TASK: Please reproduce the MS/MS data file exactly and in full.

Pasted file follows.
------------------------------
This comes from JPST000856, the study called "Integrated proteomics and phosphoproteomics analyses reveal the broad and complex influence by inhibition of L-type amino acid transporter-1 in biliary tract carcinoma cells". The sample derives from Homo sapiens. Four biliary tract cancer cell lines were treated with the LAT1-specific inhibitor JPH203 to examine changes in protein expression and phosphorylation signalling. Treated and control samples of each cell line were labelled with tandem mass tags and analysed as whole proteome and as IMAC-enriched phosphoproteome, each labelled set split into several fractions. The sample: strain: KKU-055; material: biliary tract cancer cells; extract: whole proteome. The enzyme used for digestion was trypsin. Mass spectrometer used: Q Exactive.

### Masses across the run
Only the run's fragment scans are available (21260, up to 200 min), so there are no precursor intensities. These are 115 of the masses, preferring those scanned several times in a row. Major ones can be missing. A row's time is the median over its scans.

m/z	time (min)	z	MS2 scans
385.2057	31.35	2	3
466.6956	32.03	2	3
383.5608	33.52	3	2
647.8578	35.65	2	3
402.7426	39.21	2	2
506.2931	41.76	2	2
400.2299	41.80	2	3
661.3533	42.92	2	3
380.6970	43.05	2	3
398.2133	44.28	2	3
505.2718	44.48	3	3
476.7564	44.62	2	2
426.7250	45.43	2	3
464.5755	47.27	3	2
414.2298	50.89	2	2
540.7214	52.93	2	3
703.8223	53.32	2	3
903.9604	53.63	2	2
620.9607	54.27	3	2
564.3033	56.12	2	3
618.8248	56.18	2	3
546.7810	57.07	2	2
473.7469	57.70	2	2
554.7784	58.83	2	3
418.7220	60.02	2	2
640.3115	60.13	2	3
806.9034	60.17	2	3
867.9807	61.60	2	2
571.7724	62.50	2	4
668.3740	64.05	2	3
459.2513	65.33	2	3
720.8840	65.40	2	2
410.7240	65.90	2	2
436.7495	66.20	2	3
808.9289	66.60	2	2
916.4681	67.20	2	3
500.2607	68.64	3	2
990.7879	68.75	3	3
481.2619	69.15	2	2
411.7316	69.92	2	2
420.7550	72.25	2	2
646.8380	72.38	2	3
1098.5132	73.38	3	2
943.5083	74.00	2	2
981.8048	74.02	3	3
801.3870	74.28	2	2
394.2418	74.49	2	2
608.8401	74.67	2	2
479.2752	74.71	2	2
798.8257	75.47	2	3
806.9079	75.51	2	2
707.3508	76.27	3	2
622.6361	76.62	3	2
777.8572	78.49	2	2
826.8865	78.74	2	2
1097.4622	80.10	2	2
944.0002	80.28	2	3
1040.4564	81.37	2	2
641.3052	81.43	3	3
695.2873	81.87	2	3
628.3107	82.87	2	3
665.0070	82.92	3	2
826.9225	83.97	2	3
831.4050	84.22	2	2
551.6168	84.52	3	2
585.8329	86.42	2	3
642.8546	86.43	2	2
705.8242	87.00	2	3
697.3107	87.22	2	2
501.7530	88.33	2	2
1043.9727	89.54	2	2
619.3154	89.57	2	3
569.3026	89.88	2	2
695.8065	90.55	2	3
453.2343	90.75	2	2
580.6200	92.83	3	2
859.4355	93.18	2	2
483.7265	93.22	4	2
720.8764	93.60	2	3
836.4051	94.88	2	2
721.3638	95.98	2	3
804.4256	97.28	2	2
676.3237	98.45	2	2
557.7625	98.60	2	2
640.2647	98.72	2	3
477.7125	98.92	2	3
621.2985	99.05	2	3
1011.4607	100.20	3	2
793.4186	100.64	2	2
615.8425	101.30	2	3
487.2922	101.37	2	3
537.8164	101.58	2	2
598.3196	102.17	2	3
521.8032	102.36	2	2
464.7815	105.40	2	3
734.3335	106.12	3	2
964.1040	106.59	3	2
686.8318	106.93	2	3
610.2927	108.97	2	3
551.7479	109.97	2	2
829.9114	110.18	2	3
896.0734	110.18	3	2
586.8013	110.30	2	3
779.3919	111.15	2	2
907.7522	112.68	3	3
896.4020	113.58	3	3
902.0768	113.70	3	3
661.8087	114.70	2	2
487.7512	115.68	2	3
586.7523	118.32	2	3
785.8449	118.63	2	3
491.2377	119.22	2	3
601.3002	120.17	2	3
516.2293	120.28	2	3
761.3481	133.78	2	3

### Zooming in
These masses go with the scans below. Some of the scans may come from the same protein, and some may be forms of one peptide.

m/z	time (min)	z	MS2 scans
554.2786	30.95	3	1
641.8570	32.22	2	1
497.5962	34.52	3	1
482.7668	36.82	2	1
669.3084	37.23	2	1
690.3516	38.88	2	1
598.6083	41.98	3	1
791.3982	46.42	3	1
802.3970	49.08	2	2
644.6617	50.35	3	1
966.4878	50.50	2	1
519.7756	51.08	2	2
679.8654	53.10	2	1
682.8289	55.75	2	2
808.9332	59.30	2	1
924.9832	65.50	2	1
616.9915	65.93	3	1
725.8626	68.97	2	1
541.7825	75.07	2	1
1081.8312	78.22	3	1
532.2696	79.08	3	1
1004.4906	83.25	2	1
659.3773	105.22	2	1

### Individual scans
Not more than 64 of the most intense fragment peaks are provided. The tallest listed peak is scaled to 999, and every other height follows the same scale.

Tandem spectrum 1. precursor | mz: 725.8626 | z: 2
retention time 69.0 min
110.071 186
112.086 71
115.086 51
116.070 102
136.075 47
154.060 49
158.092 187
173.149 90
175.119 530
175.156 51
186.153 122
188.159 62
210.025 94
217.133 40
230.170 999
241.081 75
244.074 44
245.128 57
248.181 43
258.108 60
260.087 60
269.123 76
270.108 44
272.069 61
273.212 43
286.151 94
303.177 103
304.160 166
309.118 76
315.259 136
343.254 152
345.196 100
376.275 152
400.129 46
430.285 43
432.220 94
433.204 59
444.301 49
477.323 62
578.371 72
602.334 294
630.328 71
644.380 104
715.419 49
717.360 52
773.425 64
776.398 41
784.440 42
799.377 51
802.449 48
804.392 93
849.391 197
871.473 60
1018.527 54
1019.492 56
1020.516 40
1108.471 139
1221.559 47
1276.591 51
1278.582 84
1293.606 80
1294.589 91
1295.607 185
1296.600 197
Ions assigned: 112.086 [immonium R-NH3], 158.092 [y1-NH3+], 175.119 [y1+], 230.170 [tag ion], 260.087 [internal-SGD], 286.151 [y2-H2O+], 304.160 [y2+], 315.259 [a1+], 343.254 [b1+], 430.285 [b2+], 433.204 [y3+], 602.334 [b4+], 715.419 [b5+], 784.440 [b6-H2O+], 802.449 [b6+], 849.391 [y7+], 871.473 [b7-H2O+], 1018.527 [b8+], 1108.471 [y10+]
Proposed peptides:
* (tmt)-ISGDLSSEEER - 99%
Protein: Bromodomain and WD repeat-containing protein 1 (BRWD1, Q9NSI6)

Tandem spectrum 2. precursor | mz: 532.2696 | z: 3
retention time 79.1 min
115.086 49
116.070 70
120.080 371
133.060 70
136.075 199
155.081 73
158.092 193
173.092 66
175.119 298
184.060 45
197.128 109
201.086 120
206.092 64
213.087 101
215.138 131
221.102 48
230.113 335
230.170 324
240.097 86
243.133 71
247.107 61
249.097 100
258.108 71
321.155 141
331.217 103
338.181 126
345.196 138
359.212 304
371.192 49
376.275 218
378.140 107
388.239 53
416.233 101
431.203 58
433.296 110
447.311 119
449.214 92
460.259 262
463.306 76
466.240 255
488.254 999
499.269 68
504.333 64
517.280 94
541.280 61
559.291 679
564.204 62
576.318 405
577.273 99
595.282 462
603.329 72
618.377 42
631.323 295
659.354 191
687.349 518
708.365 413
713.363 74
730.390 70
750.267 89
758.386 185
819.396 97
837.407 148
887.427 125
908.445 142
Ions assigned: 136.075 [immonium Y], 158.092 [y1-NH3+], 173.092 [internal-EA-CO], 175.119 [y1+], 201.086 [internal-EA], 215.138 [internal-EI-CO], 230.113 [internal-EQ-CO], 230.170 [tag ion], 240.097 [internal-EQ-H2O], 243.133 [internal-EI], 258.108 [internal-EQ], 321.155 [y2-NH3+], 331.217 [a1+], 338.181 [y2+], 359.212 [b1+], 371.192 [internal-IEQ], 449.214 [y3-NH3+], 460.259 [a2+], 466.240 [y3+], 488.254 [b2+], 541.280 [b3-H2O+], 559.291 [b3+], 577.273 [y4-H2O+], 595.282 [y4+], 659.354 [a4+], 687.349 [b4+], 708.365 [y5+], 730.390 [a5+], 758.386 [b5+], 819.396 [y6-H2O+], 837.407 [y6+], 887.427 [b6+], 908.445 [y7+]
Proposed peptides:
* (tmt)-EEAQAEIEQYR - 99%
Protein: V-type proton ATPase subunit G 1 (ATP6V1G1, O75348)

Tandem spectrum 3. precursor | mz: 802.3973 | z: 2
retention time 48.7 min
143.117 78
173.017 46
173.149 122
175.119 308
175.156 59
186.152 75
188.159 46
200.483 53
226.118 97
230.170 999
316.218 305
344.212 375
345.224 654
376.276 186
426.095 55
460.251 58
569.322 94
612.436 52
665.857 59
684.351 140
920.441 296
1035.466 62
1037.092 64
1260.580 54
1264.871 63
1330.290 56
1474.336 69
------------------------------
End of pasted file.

This comes from JPST000856, the study called "Integrated proteomics and phosphoproteomics analyses reveal the broad and complex influence by inhibition of L-type amino acid transporter-1 in biliary tract carcinoma cells". The sample derives from Homo sapiens. Four biliary tract cancer cell lines were treated with the LAT1-specific inhibitor JPH203 to examine changes in protein expression and phosphorylation signalling. Treated and control samples of each cell line were labelled with tandem mass tags and analysed as whole proteome and as IMAC-enriched phosphoproteome, each labelled set split into several fractions. The sample: strain: KKU-055; material: biliary tract cancer cells; extract: whole proteome. The enzyme used for digestion was trypsin. Mass spectrometer used: Q Exactive.

### Masses across the run
Only the run's fragment scans are available (21260, up to 200 min), so there are no precursor intensities. These are 115 of the masses, preferring those scanned several times in a row. Major ones can be missing. A row's time is the median over its scans.

m/z	time (min)	z	MS2 scans
385.2057	31.35	2	3
466.6956	32.03	2	3
383.5608	33.52	3	2
647.8578	35.65	2	3
402.7426	39.21	2	2
506.2931	41.76	2	2
400.2299	41.80	2	3
661.3533	42.92	2	3
380.6970	43.05	2	3
398.2133	44.28	2	3
505.2718	44.48	3	3
476.7564	44.62	2	2
426.7250	45.43	2	3
464.5755	47.27	3	2
414.2298	50.89	2	2
540.7214	52.93	2	3
703.8223	53.32	2	3
903.9604	53.63	2	2
620.9607	54.27	3	2
564.3033	56.12	2	3
618.8248	56.18	2	3
546.7810	57.07	2	2
473.7469	57.70	2	2
554.7784	58.83	2	3
418.7220	60.02	2	2
640.3115	60.13	2	3
806.9034	60.17	2	3
867.9807	61.60	2	2
571.7724	62.50	2	4
668.3740	64.05	2	3
459.2513	65.33	2	3
720.8840	65.40	2	2
410.7240	65.90	2	2
436.7495	66.20	2	3
808.9289	66.60	2	2
916.4681	67.20	2	3
500.2607	68.64	3	2
990.7879	68.75	3	3
481.2619	69.15	2	2
411.7316	69.92	2	2
420.7550	72.25	2	2
646.8380	72.38	2	3
1098.5132	73.38	3	2
943.5083	74.00	2	2
981.8048	74.02	3	3
801.3870	74.28	2	2
394.2418	74.49	2	2
608.8401	74.67	2	2
479.2752	74.71	2	2
798.8257	75.47	2	3
806.9079	75.51	2	2
707.3508	76.27	3	2
622.6361	76.62	3	2
777.8572	78.49	2	2
826.8865	78.74	2	2
1097.4622	80.10	2	2
944.0002	80.28	2	3
1040.4564	81.37	2	2
641.3052	81.43	3	3
695.2873	81.87	2	3
628.3107	82.87	2	3
665.0070	82.92	3	2
826.9225	83.97	2	3
831.4050	84.22	2	2
551.6168	84.52	3	2
585.8329	86.42	2	3
642.8546	86.43	2	2
705.8242	87.00	2	3
697.3107	87.22	2	2
501.7530	88.33	2	2
1043.9727	89.54	2	2
619.3154	89.57	2	3
569.3026	89.88	2	2
695.8065	90.55	2	3
453.2343	90.75	2	2
580.6200	92.83	3	2
859.4355	93.18	2	2
483.7265	93.22	4	2
720.8764	93.60	2	3
836.4051	94.88	2	2
721.3638	95.98	2	3
804.4256	97.28	2	2
676.3237	98.45	2	2
557.7625	98.60	2	2
640.2647	98.72	2	3
477.7125	98.92	2	3
621.2985	99.05	2	3
1011.4607	100.20	3	2
793.4186	100.64	2	2
615.8425	101.30	2	3
487.2922	101.37	2	3
537.8164	101.58	2	2
598.3196	102.17	2	3
521.8032	102.36	2	2
464.7815	105.40	2	3
734.3335	106.12	3	2
964.1040	106.59	3	2
686.8318	106.93	2	3
610.2927	108.97	2	3
551.7479	109.97	2	2
829.9114	110.18	2	3
896.0734	110.18	3	2
586.8013	110.30	2	3
779.3919	111.15	2	2
907.7522	112.68	3	3
896.4020	113.58	3	3
902.0768	113.70	3	3
661.8087	114.70	2	2
487.7512	115.68	2	3
586.7523	118.32	2	3
785.8449	118.63	2	3
491.2377	119.22	2	3
601.3002	120.17	2	3
516.2293	120.28	2	3
761.3481	133.78	2	3

### Zooming in
These masses go with the scans below. Some of the scans may come from the same protein, and some may be forms of one peptide.

m/z	time (min)	z	MS2 scans
554.2786	30.95	3	1
641.8570	32.22	2	1
497.5962	34.52	3	1
482.7668	36.82	2	1
669.3084	37.23	2	1
690.3516	38.88	2	1
598.6083	41.98	3	1
791.3982	46.42	3	1
802.3970	49.08	2	2
644.6617	50.35	3	1
966.4878	50.50	2	1
519.7756	51.08	2	2
679.8654	53.10	2	1
682.8289	55.75	2	2
808.9332	59.30	2	1
924.9832	65.50	2	1
616.9915	65.93	3	1
725.8626	68.97	2	1
541.7825	75.07	2	1
1081.8312	78.22	3	1
532.2696	79.08	3	1
1004.4906	83.25	2	1
659.3773	105.22	2	1

### Individual scans
Not more than 64 of the most intense fragment peaks are provided. The tallest listed peak is scaled to 999, and every other height follows the same scale.

Tandem spectrum 1. precursor | mz: 725.8626 | z: 2
retention time 69.0 min
110.071 186
112.086 71
115.086 51
116.070 102
136.075 47
154.060 49
158.092 187
173.149 90
175.119 530
175.156 51
186.153 122
188.159 62
210.025 94
217.133 40
230.170 999
241.081 75
244.074 44
245.128 57
248.181 43
258.108 60
260.087 60
269.123 76
270.108 44
272.069 61
273.212 43
286.151 94
303.177 103
304.160 166
309.118 76
315.259 136
343.254 152
345.196 100
376.275 152
400.129 46
430.285 43
432.220 94
433.204 59
444.301 49
477.323 62
578.371 72
602.334 294
630.328 71
644.380 104
715.419 49
717.360 52
773.425 64
776.398 41
784.440 42
799.377 51
802.449 48
804.392 93
849.391 197
871.473 60
1018.527 54
1019.492 56
1020.516 40
1108.471 139
1221.559 47
1276.591 51
1278.582 84
1293.606 80
1294.589 91
1295.607 185
1296.600 197
Ions assigned: 112.086 [immonium R-NH3], 158.092 [y1-NH3+], 175.119 [y1+], 230.170 [tag ion], 260.087 [internal-SGD], 286.151 [y2-H2O+], 304.160 [y2+], 315.259 [a1+], 343.254 [b1+], 430.285 [b2+], 433.204 [y3+], 602.334 [b4+], 715.419 [b5+], 784.440 [b6-H2O+], 802.449 [b6+], 849.391 [y7+], 871.473 [b7-H2O+], 1018.527 [b8+], 1108.471 [y10+]
Proposed peptides:
* (tmt)-ISGDLSSEEER - 99%
Protein: Bromodomain and WD repeat-containing protein 1 (BRWD1, Q9NSI6)

Tandem spectrum 2. precursor | mz: 532.2696 | z: 3
retention time 79.1 min
115.086 49
116.070 70
120.080 371
133.060 70
136.075 199
155.081 73
158.092 193
173.092 66
175.119 298
184.060 45
197.128 109
201.086 120
206.092 64
213.087 101
215.138 131
221.102 48
230.113 335
230.170 324
240.097 86
243.133 71
247.107 61
249.097 100
258.108 71
321.155 141
331.217 103
338.181 126
345.196 138
359.212 304
371.192 49
376.275 218
378.140 107
388.239 53
416.233 101
431.203 58
433.296 110
447.311 119
449.214 92
460.259 262
463.306 76
466.240 255
488.254 999
499.269 68
504.333 64
517.280 94
541.280 61
559.291 679
564.204 62
576.318 405
577.273 99
595.282 462
603.329 72
618.377 42
631.323 295
659.354 191
687.349 518
708.365 413
713.363 74
730.390 70
750.267 89
758.386 185
819.396 97
837.407 148
887.427 125
908.445 142
Ions assigned: 136.075 [immonium Y], 158.092 [y1-NH3+], 173.092 [internal-EA-CO], 175.119 [y1+], 201.086 [internal-EA], 215.138 [internal-EI-CO], 230.113 [internal-EQ-CO], 230.170 [tag ion], 240.097 [internal-EQ-H2O], 243.133 [internal-EI], 258.108 [internal-EQ], 321.155 [y2-NH3+], 331.217 [a1+], 338.181 [y2+], 359.212 [b1+], 371.192 [internal-IEQ], 449.214 [y3-NH3+], 460.259 [a2+], 466.240 [y3+], 488.254 [b2+], 541.280 [b3-H2O+], 559.291 [b3+], 577.273 [y4-H2O+], 595.282 [y4+], 659.354 [a4+], 687.349 [b4+], 708.365 [y5+], 730.390 [a5+], 758.386 [b5+], 819.396 [y6-H2O+], 837.407 [y6+], 887.427 [b6+], 908.445 [y7+]
Proposed peptides:
* (tmt)-EEAQAEIEQYR - 99%
Protein: V-type proton ATPase subunit G 1 (ATP6V1G1, O75348)

Tandem spectrum 3. precursor | mz: 802.3973 | z: 2
retention time 48.7 min
143.117 78
173.017 46
173.149 122
175.119 308
175.156 59
186.152 75
188.159 46
200.483 53
226.118 97
230.170 999
316.218 305
344.212 375
345.224 654
376.276 186
426.095 55
460.251 58
569.322 94
612.436 52
665.857 59
684.351 140
920.441 296
1035.466 62
1037.092 64
1260.580 54
1264.871 63
1330.290 56
1474.336 69